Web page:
Pearls of Wisdom: David Eyre

By Emma Eversham, 18-Nov-2011

Related topics: Business, Venues, People, Restaurants, Pubs & Bars, Pearls of Wisdom

David Eyre grew up in the Portuguese colony of Mozambique before coming to the UK to study in his teens and where he has remained ever since. He opened the Eagle in Clerkenwell in 1991 before going on to launch Eyre Brothers, a sandwich bar in east London, which he later sold. His Shoreditch restaurant Eyre Brothers, of which he is head chef, has just celebrated its 10th birthday.

I have always opened places that I wanted to go to myself. It’s the simplest and fairly obvious rationale.

When I opened the Eagle it was because pubs weren’t providing anything for me. I wasn’t trying to change the world, I just wasn’t a great pub-goer at the time and I wanted somewhere I could go with my friends and get some good food.

The press could never work out what my pub was, it wasn’t until Charles Campion came up with the revolting term ‘gastropub’ that people started branding it something. Everything has to have a name these days.

When chains start describing themselves as a gastropub I think at best it’s uncomfortable. If you have to make a reservation then it’s not a pub.

I still think that the quality of sandwiches offered in London is poor. Vile. I can’t stand refrigerated bread and with takeaways too – the majority are Indian or Chinese – why can’t they reflect the expertise of good cooking in this country?

Most people think Portuguese food is what you get when you go on holiday to the Algarve – some grilled sardines and Piri Piri chicken, but there are some wonderful regional dishes that we know nothing about.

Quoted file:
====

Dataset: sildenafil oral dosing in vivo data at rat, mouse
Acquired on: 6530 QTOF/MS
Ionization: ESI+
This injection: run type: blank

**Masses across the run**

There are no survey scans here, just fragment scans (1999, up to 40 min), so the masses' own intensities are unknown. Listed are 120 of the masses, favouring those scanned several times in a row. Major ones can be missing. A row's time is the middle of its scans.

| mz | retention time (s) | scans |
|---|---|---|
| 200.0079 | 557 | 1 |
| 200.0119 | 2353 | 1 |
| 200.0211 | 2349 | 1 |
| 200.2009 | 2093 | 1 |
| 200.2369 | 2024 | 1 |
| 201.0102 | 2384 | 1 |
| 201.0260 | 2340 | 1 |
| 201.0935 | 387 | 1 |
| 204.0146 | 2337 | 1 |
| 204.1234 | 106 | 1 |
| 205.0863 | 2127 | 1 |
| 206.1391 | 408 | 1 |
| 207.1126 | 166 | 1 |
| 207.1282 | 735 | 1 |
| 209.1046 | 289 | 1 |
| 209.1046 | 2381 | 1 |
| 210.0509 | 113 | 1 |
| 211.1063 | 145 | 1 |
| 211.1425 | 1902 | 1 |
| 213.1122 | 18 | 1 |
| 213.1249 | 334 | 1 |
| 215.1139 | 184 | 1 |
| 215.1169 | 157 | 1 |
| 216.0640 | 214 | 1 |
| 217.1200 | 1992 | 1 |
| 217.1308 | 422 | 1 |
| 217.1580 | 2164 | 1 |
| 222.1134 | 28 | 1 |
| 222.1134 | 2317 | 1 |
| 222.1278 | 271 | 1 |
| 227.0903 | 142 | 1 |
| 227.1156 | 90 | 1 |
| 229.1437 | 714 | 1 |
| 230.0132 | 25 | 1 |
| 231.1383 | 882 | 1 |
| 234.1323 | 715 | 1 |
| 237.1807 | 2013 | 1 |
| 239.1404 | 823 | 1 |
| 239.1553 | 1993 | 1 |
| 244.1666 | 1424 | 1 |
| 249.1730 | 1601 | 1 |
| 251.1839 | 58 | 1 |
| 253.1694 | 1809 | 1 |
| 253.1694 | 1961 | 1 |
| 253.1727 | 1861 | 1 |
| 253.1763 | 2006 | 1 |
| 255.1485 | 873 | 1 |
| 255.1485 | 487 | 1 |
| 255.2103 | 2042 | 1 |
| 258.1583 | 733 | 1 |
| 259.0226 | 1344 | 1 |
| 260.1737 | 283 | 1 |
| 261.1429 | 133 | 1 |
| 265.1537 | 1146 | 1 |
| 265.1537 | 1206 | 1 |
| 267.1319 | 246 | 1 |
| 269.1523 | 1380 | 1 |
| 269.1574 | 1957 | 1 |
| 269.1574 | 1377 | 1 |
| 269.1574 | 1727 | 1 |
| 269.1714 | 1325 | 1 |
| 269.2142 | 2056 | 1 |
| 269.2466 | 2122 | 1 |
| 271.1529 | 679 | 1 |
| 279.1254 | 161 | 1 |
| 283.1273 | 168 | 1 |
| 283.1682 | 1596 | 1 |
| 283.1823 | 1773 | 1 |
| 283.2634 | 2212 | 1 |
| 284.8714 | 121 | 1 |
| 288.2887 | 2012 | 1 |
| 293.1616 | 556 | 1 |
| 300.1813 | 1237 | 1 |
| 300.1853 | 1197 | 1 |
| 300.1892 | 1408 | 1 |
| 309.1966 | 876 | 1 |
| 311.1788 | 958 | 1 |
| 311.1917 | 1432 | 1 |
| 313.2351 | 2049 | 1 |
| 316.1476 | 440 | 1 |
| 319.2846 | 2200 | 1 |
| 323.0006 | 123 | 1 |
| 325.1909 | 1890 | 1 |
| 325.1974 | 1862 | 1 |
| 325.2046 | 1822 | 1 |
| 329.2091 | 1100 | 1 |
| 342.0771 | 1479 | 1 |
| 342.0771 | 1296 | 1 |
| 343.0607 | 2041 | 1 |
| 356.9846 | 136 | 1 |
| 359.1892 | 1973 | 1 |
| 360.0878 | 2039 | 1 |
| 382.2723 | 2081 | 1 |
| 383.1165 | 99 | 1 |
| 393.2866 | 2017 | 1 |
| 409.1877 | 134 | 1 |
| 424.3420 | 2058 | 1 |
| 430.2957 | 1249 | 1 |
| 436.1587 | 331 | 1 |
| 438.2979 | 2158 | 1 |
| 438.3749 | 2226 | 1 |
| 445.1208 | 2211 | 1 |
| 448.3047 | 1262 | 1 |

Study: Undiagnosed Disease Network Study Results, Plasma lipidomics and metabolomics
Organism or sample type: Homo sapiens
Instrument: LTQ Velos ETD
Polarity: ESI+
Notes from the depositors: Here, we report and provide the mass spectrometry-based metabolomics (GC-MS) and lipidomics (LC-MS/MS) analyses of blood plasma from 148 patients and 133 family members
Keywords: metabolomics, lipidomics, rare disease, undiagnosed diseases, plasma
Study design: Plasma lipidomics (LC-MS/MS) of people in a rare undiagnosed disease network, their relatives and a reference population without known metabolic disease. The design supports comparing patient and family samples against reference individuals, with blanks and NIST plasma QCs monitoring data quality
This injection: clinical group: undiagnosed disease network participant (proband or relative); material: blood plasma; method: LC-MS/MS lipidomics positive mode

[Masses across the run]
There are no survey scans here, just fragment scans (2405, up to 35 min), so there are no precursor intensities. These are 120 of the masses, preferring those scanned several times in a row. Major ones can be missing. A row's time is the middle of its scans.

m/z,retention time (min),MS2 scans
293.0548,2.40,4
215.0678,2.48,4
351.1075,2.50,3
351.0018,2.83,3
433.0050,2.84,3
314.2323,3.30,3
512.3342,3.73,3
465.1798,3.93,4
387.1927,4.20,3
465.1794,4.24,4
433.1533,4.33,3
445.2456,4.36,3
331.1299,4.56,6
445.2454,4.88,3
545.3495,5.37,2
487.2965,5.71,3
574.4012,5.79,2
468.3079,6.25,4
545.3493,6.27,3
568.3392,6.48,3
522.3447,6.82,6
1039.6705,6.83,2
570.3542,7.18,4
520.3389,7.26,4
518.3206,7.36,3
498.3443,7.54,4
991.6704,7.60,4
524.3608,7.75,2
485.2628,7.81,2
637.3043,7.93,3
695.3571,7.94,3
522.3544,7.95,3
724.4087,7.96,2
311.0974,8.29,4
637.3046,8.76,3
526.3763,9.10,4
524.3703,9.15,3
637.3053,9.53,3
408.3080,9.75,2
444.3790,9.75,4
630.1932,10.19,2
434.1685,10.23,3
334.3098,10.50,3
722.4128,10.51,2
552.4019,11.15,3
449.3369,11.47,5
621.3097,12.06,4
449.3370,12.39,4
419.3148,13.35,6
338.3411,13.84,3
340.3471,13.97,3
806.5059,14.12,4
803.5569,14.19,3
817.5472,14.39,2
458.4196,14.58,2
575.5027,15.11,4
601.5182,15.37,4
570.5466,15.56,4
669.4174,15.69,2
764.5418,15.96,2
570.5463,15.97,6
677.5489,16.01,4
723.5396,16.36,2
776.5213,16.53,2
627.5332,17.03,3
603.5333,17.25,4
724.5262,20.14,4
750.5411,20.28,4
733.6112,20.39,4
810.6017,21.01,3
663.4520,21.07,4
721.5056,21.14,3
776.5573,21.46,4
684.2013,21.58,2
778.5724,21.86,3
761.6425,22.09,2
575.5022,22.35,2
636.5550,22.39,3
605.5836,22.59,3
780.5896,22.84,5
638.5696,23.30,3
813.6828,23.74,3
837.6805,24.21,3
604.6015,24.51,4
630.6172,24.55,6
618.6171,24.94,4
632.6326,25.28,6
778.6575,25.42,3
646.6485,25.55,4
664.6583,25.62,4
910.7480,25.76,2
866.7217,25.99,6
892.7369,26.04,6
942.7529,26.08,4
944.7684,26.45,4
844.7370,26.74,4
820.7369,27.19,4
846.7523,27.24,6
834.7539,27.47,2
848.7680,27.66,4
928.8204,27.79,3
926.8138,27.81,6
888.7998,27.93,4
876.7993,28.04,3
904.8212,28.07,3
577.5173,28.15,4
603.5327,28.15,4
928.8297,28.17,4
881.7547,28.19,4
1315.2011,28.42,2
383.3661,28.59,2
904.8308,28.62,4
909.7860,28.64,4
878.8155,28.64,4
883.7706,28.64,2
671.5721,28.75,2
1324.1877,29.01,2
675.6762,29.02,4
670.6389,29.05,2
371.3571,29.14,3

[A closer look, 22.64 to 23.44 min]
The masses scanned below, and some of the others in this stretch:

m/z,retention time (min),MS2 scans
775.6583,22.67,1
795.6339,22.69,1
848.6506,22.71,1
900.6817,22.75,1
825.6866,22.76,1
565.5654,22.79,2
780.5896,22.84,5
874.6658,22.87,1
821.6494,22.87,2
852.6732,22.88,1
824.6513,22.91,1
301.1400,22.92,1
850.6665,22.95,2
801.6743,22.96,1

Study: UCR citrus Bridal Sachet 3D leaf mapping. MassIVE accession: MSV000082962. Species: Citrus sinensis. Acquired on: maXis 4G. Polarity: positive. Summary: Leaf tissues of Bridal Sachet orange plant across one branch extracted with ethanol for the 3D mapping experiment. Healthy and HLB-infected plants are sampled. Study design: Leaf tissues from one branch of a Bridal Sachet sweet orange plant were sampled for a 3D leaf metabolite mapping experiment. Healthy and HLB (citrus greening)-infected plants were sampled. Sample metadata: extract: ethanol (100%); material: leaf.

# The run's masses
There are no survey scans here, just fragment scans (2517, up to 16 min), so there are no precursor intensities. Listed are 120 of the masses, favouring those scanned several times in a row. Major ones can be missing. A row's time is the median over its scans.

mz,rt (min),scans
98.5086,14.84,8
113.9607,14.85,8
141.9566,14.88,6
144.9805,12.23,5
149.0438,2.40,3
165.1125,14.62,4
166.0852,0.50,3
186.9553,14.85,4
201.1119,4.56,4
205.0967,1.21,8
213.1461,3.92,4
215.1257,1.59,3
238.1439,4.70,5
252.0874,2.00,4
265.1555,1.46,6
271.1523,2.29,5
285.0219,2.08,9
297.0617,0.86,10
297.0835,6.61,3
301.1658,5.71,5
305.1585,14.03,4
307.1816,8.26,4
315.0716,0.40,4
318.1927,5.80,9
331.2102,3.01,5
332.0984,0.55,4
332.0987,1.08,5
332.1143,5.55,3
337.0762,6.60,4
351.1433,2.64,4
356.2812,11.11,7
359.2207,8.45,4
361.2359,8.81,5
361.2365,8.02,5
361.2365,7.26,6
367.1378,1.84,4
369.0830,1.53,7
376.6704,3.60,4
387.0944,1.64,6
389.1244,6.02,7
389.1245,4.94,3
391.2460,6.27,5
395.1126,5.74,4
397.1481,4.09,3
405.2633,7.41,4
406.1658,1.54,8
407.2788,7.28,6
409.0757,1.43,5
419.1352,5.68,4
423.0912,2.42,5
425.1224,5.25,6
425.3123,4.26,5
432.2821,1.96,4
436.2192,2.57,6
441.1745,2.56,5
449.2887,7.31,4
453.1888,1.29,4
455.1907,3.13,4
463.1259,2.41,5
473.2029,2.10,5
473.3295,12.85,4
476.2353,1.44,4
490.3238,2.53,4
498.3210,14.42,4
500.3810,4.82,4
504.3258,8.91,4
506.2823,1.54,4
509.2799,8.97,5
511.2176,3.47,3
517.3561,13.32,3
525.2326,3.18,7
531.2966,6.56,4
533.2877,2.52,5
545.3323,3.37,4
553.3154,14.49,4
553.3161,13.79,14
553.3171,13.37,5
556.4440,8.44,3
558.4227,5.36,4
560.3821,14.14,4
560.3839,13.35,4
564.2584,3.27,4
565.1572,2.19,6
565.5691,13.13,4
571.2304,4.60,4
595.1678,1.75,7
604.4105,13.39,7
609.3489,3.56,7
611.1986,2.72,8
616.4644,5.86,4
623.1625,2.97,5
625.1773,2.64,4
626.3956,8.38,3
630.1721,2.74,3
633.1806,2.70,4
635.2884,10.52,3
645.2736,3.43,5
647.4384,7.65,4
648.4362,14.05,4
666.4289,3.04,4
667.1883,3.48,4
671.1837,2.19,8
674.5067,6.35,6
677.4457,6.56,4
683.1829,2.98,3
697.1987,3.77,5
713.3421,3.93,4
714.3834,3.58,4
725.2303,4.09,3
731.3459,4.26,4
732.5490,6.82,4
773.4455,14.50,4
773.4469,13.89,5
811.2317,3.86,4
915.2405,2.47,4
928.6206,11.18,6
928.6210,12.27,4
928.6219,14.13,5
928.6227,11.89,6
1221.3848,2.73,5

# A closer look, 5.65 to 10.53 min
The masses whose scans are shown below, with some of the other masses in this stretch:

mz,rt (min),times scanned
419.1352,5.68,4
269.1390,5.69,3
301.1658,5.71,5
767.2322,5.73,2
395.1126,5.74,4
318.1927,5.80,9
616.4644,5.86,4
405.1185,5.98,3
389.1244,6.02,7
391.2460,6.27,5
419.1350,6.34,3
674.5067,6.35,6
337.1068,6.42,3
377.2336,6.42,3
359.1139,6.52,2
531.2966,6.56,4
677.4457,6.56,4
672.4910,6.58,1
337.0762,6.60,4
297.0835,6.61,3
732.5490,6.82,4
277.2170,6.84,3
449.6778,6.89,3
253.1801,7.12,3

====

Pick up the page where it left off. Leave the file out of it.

Brindisa was the first to bring good quality Spanish produce to the English consumer, then we got Foods from Spain, but there's no equivalent for Portuguese produce. Half of my menu is Portuguese and I try to keep it authentic, but if you go to other Portuguese restaurants in London, the few that are of course, I don't find them very authentic.

I detest modernist cuisine. I’ve never been to Ferran Adria’s place and I wouldn’t want to. Why mess around so much with food? The wheel is already round, you don’t have to make it another shape.

I wish Alistair Little still cooked. His little restaurant in Soho was inspirational.

Wine is a never ending subject. Like cooking you’re never going to learn it all.

It’s important for chefs to connect with farmers. I’m a self-taught cook. I grew up in a remote part of Mozambique – you couldn’t just pop to the shop for supplies, so if you wanted something you’d need to rear it or grow it and that gave me a respect for ingredients.

As long as my customers love my restaurant that’s all that matters. Whether or not the media love it is a different story.

To work in hospitality you have to have a good dollop of generous spirit. I get a lot of pleasure from seeing a room full of people eating my dinners, just as I love cooking at home for friends.